Special Olympians Give Energy to KU Basketball at Annual Clinic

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LAWRENCE, Kan. – Kansas men’s basketball used high energy in winning a tough road battle at No. 17 Texas, 75-62, Saturday, but nothing compared to the energy the Jayhawks were given by the approximately 100 Special Olympians at the 31st Annual Wilt Chamberlain Special Olympics Clinic Sunday afternoon inside historic Allen Fieldhouse.
Ten teams from Special Olympics Kansas spent more than two hours with their college hoops heroes as the goals were lowered in Allen Fieldhouse. Following a group stretch, the clinicians broke up into their teams and rotated among stations such as ball handling, layups, free throws and dunks. The clinic concluded with the Jayhawks signing autographs for the Special Olympians.
“This is one of the favorite days of the year for our players and staff,” Kansas head coach Bill Self said. “The Olympians really enjoy being here. It touches our players and our players enjoy reaching them. It’s a cool day. We’ve had this event on days following losses. We’ve had it following wins. The thing that makes it so great is it’s unconditionally loved either way.”
The annual Special Olympics clinic began in 1984 by former Kansas men’s basketball head coach Larry Brown. It was then renamed for KU legend Wilt Chamberlain, who left money from his estate to sustain the program.
“For all of us this is a lot of fun,” KU senior Christian Garrett said. “These kids have so much fun. They have a lot going against them, but they still come out here and have so much energy. It’s the best camp we do because we really see how happy these kids are.”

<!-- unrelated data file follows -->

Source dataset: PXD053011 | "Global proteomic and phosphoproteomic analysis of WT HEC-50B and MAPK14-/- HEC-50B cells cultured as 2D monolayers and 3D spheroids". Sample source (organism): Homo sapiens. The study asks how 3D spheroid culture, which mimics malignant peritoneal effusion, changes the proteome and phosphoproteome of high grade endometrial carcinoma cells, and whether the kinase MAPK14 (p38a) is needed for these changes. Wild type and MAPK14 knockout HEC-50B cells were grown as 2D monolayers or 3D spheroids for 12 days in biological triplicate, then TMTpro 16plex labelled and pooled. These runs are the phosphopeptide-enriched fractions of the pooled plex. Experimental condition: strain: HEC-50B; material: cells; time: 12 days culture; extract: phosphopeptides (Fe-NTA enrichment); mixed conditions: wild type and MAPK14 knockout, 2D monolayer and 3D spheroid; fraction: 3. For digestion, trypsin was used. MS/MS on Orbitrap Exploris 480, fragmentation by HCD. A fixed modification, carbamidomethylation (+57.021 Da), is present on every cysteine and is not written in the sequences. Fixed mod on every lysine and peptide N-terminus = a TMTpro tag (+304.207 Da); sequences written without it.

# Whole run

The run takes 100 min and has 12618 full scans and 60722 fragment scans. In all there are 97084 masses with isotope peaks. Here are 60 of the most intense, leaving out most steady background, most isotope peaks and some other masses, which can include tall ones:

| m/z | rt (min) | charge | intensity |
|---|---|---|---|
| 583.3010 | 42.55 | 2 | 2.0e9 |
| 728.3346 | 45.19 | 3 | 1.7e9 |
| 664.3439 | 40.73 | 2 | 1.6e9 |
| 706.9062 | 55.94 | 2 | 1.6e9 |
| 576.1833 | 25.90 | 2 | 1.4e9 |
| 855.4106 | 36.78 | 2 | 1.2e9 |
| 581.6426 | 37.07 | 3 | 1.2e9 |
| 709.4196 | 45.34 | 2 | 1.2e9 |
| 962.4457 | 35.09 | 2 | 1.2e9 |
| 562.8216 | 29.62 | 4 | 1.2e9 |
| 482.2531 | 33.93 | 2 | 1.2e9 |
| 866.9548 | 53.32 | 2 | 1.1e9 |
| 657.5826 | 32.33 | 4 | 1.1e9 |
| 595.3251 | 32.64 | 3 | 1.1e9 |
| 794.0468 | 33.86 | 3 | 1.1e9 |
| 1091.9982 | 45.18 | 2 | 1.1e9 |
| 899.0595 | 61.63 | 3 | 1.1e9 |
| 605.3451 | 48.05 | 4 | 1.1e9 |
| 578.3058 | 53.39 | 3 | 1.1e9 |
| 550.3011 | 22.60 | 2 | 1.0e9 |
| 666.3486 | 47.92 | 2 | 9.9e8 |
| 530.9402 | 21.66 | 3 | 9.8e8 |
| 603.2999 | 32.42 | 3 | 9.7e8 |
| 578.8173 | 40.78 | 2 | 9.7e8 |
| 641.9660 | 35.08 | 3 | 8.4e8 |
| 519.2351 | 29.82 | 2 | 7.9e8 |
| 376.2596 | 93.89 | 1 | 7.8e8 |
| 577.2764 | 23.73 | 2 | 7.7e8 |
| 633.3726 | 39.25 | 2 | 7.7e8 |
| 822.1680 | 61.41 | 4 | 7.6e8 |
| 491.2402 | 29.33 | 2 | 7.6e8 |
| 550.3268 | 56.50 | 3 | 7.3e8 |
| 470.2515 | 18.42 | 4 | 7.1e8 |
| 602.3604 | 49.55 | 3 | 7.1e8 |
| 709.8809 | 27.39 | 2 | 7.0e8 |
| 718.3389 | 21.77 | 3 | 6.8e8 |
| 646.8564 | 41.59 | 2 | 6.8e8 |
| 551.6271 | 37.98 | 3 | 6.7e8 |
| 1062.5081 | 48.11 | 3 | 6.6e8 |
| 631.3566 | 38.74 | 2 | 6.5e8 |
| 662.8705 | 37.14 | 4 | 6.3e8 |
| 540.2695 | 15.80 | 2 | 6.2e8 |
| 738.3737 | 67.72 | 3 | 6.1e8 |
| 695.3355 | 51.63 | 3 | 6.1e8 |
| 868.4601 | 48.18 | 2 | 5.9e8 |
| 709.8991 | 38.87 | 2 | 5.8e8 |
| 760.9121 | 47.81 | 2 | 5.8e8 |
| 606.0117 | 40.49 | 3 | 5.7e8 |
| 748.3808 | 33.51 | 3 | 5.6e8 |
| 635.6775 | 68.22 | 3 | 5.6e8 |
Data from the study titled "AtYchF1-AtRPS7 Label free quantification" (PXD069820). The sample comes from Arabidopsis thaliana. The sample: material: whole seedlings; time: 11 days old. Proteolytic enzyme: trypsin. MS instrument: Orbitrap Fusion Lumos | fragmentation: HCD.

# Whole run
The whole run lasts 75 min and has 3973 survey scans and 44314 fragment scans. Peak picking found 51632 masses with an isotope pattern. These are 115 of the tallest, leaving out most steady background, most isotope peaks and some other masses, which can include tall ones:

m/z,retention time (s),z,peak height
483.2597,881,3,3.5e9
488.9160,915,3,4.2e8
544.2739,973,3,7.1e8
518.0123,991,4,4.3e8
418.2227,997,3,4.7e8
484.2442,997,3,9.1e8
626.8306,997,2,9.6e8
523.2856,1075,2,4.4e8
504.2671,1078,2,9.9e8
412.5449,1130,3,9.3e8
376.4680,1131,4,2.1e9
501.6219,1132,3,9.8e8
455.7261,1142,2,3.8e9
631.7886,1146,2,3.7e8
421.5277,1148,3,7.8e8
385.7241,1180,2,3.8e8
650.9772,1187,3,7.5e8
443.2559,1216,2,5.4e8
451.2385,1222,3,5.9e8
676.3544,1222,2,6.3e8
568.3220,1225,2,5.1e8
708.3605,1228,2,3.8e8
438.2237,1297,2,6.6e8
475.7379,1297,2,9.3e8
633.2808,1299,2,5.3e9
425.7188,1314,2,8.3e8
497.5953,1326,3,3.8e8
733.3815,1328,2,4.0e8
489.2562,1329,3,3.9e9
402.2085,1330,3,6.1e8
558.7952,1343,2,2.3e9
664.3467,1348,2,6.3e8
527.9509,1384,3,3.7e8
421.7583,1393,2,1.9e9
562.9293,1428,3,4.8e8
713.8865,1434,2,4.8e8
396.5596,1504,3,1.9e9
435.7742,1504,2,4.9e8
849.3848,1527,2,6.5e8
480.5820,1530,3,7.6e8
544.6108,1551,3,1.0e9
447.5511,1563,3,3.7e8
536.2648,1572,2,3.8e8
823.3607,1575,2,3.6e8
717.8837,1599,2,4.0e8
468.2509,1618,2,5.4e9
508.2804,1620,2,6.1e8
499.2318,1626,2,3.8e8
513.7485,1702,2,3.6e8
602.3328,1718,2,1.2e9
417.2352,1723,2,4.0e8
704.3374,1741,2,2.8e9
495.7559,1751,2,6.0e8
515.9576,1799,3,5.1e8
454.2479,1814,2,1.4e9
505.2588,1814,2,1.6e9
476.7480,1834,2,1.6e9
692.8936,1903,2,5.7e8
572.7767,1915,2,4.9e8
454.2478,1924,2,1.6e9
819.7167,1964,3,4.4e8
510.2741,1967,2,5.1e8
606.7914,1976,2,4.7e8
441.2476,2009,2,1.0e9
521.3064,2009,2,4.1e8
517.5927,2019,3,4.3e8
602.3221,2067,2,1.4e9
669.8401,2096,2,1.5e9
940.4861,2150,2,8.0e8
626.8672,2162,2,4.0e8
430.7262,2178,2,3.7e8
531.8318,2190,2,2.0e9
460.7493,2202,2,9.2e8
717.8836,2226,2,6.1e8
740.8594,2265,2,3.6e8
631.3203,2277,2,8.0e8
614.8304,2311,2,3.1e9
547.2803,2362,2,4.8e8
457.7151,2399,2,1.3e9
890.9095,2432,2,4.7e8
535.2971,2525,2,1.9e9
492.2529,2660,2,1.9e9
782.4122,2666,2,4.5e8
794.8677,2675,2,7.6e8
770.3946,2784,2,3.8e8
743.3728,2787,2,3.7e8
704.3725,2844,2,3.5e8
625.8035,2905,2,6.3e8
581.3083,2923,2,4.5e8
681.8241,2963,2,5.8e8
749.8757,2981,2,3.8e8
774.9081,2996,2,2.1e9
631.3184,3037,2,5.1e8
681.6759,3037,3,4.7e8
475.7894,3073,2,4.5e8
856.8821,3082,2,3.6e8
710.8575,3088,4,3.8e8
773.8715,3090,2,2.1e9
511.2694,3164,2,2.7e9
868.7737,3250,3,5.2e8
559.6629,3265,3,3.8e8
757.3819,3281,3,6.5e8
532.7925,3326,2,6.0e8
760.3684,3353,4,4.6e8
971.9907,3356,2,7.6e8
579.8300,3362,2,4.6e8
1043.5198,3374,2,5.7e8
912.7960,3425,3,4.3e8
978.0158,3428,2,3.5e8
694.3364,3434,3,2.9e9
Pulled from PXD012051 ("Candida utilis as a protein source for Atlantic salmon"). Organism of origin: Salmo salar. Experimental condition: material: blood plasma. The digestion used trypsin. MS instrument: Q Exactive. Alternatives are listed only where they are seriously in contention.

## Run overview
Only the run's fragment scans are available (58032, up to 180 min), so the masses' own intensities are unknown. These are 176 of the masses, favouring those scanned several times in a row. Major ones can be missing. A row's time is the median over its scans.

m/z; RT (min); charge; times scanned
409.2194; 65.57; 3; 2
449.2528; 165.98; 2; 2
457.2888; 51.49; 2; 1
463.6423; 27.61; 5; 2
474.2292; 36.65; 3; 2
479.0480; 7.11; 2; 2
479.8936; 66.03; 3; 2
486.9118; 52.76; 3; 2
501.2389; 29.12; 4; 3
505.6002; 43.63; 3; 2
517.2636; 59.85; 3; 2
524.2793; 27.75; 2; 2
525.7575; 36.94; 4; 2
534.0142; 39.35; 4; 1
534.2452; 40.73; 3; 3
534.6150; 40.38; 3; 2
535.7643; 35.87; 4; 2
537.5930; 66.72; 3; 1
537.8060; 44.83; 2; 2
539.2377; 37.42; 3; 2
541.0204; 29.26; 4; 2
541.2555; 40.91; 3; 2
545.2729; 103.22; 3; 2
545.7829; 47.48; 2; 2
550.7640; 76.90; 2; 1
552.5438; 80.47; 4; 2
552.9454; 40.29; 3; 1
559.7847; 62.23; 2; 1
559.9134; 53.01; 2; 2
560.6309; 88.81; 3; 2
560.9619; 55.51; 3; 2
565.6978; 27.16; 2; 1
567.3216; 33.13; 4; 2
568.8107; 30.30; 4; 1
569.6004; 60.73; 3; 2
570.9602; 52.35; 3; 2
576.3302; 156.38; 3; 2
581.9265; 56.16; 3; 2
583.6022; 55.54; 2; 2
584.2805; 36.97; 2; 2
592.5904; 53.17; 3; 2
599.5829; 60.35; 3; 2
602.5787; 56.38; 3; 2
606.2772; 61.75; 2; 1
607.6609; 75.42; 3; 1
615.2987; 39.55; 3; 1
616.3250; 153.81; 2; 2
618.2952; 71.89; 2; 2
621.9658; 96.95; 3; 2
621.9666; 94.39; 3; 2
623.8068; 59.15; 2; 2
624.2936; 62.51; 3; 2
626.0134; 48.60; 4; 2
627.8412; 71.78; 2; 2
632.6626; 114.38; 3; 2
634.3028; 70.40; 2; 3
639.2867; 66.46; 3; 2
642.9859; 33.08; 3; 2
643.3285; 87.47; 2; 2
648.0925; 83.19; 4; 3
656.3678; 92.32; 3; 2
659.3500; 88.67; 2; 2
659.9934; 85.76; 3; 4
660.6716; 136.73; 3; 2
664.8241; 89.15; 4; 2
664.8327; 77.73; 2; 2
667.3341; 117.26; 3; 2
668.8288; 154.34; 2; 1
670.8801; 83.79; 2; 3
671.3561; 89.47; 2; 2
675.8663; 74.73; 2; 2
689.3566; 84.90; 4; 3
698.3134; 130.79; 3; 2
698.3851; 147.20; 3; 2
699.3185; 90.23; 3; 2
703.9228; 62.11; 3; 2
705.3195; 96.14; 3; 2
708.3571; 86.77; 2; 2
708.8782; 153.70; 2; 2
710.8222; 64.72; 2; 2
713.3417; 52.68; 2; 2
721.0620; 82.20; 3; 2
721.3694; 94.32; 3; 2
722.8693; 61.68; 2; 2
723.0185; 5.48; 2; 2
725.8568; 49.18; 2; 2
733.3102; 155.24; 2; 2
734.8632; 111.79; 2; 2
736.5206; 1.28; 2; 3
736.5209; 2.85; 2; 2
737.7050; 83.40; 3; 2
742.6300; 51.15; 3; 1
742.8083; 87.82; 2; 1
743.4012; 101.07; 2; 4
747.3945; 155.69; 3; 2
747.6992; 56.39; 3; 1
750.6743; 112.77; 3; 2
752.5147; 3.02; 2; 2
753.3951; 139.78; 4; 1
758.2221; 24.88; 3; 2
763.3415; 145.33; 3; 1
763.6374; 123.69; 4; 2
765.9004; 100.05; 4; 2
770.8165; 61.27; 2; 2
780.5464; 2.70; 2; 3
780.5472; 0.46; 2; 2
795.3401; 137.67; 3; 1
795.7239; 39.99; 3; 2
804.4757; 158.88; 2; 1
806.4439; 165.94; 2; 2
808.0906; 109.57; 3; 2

There were more high fives amongst the Special Olympians and Jayhawks than baskets made, but smiles, hugs and laughs definitely meant more than the score during the clinic.
“It’s always fun to give back to these guys,” KU junior Evan Manning said. “They love KU basketball and they are always energetic about coming here and playing some ball in the Filedhouse. It’s really cool to give back and have a fun-filled afternoon with them.”
Teams from all across the state of Kansas participated in the 2015 event. They included: the Douglas County Jayhawks (Lawrence), KCK Kings (Kansas City), Shawnee Storm, Topeka/Shawnee, Topeka Jr. Blues, Saline County ARC Blue Thunder (Salina), Junction City Pacesetters, Wichita Independents, Campus Colts (Haysville) and ARC of Butler Blazers (El Dorado).
“This is a fantastic opportunity for our athletes,” Clint Armistead, Director of Sports for Special Olympics Kansas said. “We’ve been doing this for 31 years, which is the longest relationship Special Olympics Kansas has held with any sporting organization. We value so much the opportunity for our athletes to play with these athletes, shake some hands, feel like a star, feel like somebody on a collegiate level. This is anybody’s dream to play at Allen Fieldhouse with the athletes. There’s a long waiting list to get in for our athletes so they are very happy to be selected.”
Armistead explained every team across the state wants to participate and Special Olympics Kansas has to move to a lottery system and team rotation to allow groups to come to the event once every four years.
No. 11 Kansas (16-3, 5-1 Big 12) sits atop the Big 12 standings and will play at TCU (14-5, 1-5) on Wednesday, Jan. 28, at 8 p.m. (Central) on ESPNU.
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